Worth noting: A separate report from the GAO, also issued Friday, highlights inadequate bank supervision in both banks’ failures.

The bottom line: The regulatory response to this year’s bank failures — which may soon include another one — is only just beginning.

That is exactly what was said following the Great Recession of 2008, which was caused in part, by bankers’  thievery. No bankers went to jail, though their stunning criminality cost America trillions.

The regulatory response is always “just beginning.” Five years, and ten years, and fifty years from now, after numerous more bank failures, there will be regulatory responses that are “just beginning.”


There is a solution, though because the rich hate it, it never will happen unless the public catches on to the swindle.

The problem lies with the profit motive. Remember “Lead me not to temptation”? Hang millions of dollars in front of even the most honest man’s nose, and he will graduate from stealing office pencils to stealing everything. Period.

The solution is:

  1. The federal government knows how to run banks.
  2. The federal government creates the lending rules.
  3. The federal government creates the bank investing rules.
  4. The federal government determines the bank security rules.
  5. The federal government determines interest rates
  6. The federal government is the one entity in America that has no profit motive.
  7. The federal government cannot go bankrupt.
  8. The federal government insures the banks’ customer against loss.
  9. The federal government supervises the banks
  10. The solution to private bank insolvency is for private banking to end. The federal government should own and manage all the banks.

There is no public purpose served by allowing the private sector to run banking. The federal government should run the banking industry itself. No other “solution” will work. 

This is not difficult to see, unless one if being bribed not to see it.

Rodger Malcolm Mitchell
Monetary Sovereignty

Twitter: @rodgermitchell Search #monetarysovereignty
Facebook: Rodger Malcolm Mitchell


The Sole Purpose of Government Is to Improve and Protect the Lives of the People.


8 thoughts on “The banking mess and the one solution*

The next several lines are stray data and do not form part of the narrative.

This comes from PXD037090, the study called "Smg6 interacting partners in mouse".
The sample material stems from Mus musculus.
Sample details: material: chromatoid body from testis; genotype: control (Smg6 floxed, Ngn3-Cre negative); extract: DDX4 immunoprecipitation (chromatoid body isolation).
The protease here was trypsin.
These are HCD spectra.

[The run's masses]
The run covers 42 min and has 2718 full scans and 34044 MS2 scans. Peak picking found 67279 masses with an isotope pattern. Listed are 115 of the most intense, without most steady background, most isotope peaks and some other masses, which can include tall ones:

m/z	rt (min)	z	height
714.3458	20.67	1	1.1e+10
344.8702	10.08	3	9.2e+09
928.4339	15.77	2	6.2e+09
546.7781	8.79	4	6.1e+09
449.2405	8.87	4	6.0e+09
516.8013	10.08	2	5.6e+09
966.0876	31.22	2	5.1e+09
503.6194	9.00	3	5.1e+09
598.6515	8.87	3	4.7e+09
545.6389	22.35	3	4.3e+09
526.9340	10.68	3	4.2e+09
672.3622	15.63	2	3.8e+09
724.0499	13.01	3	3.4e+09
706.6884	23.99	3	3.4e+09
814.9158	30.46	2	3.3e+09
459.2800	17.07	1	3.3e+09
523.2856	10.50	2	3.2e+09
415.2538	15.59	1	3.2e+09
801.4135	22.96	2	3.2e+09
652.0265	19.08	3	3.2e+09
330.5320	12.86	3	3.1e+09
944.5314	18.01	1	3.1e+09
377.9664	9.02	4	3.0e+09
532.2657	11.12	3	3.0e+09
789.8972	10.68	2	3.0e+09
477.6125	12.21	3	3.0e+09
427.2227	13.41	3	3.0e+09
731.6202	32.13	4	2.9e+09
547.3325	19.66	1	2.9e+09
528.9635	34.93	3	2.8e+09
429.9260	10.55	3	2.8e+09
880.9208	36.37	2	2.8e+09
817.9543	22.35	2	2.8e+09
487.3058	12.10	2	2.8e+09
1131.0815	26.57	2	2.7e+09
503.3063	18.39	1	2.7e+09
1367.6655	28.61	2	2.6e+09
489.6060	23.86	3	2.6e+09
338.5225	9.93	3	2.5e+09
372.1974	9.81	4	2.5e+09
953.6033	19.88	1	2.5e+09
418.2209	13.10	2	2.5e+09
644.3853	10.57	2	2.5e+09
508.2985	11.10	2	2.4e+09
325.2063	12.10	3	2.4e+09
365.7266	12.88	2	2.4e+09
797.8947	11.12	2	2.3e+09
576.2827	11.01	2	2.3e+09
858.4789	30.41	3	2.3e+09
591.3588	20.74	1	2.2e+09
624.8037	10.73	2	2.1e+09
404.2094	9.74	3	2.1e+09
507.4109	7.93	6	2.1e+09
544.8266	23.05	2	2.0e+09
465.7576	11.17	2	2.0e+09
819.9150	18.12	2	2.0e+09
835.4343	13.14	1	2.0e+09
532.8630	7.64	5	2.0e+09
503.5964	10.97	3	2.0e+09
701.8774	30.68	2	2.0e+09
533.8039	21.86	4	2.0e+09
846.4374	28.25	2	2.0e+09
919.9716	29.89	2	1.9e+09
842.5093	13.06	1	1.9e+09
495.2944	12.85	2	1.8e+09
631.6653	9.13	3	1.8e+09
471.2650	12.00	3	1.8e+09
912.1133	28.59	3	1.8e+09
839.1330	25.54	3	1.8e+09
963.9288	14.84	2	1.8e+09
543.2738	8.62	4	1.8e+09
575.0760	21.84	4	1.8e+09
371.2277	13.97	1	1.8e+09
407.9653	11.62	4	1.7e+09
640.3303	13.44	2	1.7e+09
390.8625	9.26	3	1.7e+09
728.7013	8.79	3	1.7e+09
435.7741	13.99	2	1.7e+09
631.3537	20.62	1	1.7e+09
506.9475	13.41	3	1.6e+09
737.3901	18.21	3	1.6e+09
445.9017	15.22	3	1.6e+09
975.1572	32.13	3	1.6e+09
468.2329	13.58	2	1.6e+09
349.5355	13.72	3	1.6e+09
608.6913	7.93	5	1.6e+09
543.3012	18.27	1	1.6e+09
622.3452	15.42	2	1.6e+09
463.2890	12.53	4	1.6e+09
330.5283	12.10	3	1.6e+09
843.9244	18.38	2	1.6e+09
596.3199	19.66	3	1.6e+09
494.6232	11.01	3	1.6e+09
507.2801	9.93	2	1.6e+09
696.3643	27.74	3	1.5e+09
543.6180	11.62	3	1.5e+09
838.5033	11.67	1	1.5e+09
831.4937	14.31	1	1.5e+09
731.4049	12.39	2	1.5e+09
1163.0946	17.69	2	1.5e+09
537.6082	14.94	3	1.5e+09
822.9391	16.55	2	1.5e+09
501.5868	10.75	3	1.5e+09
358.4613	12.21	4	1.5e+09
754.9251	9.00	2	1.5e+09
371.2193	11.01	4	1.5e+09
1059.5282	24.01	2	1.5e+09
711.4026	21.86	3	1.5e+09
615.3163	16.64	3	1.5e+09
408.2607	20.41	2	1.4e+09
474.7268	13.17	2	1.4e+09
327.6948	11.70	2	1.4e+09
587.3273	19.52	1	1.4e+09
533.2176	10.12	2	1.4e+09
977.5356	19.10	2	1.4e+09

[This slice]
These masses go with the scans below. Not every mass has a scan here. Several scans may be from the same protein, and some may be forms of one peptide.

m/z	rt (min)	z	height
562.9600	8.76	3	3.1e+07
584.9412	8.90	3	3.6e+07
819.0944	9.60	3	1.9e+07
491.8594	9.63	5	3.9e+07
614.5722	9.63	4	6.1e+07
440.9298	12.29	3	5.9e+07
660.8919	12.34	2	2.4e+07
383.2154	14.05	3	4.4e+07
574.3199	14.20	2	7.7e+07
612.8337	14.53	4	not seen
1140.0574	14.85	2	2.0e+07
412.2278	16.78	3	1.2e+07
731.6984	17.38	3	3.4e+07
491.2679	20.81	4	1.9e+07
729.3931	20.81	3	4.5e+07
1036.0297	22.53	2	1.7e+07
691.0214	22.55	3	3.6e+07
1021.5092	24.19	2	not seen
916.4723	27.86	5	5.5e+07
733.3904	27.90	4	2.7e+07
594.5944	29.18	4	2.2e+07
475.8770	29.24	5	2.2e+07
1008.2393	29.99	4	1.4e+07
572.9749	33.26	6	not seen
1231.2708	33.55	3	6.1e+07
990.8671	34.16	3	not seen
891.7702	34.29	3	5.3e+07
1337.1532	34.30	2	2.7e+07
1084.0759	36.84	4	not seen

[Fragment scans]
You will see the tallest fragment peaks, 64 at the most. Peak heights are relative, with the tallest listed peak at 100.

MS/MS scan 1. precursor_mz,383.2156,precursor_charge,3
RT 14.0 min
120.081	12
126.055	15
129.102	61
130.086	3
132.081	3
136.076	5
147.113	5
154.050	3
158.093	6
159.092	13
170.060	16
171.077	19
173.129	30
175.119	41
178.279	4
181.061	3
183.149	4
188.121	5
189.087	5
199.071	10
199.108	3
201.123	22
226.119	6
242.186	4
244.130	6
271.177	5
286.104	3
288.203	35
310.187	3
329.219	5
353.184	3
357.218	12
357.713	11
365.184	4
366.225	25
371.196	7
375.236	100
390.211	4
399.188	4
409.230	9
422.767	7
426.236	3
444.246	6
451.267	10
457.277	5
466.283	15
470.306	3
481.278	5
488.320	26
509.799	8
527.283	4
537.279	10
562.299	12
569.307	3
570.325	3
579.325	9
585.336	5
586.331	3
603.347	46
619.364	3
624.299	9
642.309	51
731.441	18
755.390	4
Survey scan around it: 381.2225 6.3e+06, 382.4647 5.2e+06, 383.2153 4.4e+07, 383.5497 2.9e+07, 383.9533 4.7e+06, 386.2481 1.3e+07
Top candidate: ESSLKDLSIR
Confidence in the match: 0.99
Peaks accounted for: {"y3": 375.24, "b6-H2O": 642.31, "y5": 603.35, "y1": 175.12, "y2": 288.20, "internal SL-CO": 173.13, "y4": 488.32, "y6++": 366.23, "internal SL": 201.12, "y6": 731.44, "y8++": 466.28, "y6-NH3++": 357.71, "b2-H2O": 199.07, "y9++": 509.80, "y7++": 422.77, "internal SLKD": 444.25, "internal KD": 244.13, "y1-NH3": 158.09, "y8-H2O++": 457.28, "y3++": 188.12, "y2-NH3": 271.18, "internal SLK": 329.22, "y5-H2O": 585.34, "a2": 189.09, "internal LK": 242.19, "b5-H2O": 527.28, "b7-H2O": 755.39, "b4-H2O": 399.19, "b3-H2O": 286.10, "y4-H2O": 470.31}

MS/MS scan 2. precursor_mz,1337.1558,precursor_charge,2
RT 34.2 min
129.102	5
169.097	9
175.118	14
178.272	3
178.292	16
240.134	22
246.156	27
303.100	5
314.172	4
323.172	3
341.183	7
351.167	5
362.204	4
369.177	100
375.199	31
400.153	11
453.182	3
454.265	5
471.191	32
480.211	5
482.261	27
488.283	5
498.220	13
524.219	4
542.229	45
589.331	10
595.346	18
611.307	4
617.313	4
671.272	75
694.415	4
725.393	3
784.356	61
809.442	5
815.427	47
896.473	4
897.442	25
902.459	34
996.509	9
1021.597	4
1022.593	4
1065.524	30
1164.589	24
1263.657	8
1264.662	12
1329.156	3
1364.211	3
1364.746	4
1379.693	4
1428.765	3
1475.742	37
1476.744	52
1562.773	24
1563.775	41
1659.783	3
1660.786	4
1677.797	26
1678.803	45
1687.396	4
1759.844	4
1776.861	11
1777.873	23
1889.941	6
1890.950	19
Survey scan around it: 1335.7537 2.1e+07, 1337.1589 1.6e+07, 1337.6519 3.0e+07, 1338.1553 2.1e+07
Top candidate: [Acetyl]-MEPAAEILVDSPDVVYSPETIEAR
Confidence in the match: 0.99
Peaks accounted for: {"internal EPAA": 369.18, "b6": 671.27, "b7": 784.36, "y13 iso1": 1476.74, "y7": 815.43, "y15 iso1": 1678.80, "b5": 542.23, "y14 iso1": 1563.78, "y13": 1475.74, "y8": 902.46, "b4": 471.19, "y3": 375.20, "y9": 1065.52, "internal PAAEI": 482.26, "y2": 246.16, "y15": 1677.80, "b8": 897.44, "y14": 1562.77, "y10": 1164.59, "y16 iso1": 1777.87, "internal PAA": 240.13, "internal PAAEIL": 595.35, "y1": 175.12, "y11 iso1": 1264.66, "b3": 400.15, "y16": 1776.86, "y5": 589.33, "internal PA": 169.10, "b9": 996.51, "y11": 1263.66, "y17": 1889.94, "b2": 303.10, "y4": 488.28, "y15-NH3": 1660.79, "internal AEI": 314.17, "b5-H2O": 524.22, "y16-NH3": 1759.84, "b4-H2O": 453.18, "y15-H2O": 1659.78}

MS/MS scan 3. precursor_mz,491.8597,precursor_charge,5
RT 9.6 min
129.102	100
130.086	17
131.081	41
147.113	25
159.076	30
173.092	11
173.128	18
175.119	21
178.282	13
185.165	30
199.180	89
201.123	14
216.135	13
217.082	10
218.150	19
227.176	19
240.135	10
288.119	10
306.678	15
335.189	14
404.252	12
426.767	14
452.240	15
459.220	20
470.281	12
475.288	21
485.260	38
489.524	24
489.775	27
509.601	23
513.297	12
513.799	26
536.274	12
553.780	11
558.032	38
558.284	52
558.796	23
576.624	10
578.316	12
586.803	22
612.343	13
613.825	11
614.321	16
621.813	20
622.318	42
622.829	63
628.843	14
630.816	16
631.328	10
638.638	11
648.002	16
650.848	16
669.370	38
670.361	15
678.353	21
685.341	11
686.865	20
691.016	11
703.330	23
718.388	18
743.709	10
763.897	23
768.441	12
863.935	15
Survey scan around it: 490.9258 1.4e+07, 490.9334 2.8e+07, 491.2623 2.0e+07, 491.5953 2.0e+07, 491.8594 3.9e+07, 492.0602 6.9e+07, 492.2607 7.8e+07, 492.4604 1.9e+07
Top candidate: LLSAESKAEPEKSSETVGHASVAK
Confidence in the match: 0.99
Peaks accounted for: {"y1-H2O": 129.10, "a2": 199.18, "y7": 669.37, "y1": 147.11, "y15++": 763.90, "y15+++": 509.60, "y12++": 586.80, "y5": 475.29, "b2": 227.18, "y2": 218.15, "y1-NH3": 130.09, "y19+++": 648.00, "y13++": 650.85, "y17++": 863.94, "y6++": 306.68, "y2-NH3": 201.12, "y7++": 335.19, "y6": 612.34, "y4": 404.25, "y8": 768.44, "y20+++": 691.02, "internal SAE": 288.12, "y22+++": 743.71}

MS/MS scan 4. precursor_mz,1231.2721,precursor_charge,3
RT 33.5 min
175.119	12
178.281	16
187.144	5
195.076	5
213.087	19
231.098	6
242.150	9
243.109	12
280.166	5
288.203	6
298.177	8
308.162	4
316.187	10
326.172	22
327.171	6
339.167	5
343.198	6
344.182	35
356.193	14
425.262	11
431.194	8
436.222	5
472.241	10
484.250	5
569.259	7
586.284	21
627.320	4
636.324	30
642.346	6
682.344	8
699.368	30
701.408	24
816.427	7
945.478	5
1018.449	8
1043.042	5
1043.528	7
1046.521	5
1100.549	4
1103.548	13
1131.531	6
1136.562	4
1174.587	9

1. Bingo, Rodger! There isn’t a single thing a truly publicly administered banking system can’t do better than a private system does…and wouldn’t do like create the crazy derivatives casino nonsense they invented that ended up in 2008’s “great financial crisis”.


  2. Excellent article. It’s just layer on layer of corruption. The 250K deposit “insurance” is a type of puritan purchase of “pardons” by the capitalist class banker. Never mind that when it comes to counting “money” the same “Fed” IGNORES deposits greater than 100K. This, after near puritan “worship” of monetarism. You’d think they at least want to keep track of “money” supply? It’s all a joke. But they persist in the joke. The gov could take over and run it accountably, but where’s the profit in that?!

    Excellent article.


  3. Capitalism at its finest — the rich get richer,the rest get screwed..
    Corollary (self-evident truth) — the rich are so wealthy they can pay whatever price it takes to buy the corruptible — the price of doing business in the USA.

    People can disagree with me all they want, but there is no reason for a government to guarantee a deposit of over $50,000. The majority of people in America never have even that much in their bank accounts, and the government should be there to protect the majority. That would inspire those with more money to protect thenselves by regulating banks better to make sure it is not their money that is being stolen by unscrupulous bank management.

    Second, the Federal Bank should be forced to return to the Gold Standard. Being able to print money at will directly leads to wealth inequity because these is so much money in circulation that it allows for greater wealth while doing nothing to help the poor. The richer the wealthy get, the greedier they become. No one needs billions of dollars to live on. Wealth has become a game of one-upmanship. Everyone is vying to be the richest person in the world, and they are all willing to break any laws to win. The more they have, the less there is available for anyone else!


  4. “…Five , ten , fifty years from now, after more bank failures, there will be regulatory responses that are “just beginning…”
    Sounds like the old worn out ticking time bomb. You can’t regulate anything that is not a true system. The legal/monetary CYSTem is destined to fail. Just a matter of time before cupidity and stupidity bring it all crashing down.

    Liked by 1 person

  5. Reblogged this on Ideas From Outside the Boxes and commented:
    A truth about bank failures in the USA? Maybe? Possibly? Likely! Roger Malcolm Mitchell seems to understand money, and how it works — or does not work! Here he talks about bank failures in a way few economic writers are willing to discuss.
    This is my third reblog of an RMM post. I find his writing not only honest, but relatively easy to comprehend. You don’t need to be an expert to make sense of what he is saying. Let me know what you think.


Leave a Reply

Fill in your details below or click an icon to log in: Logo

You are commenting using your account. Log Out /  Change )

Facebook photo

You are commenting using your Facebook account. Log Out /  Change )

Connecting to %s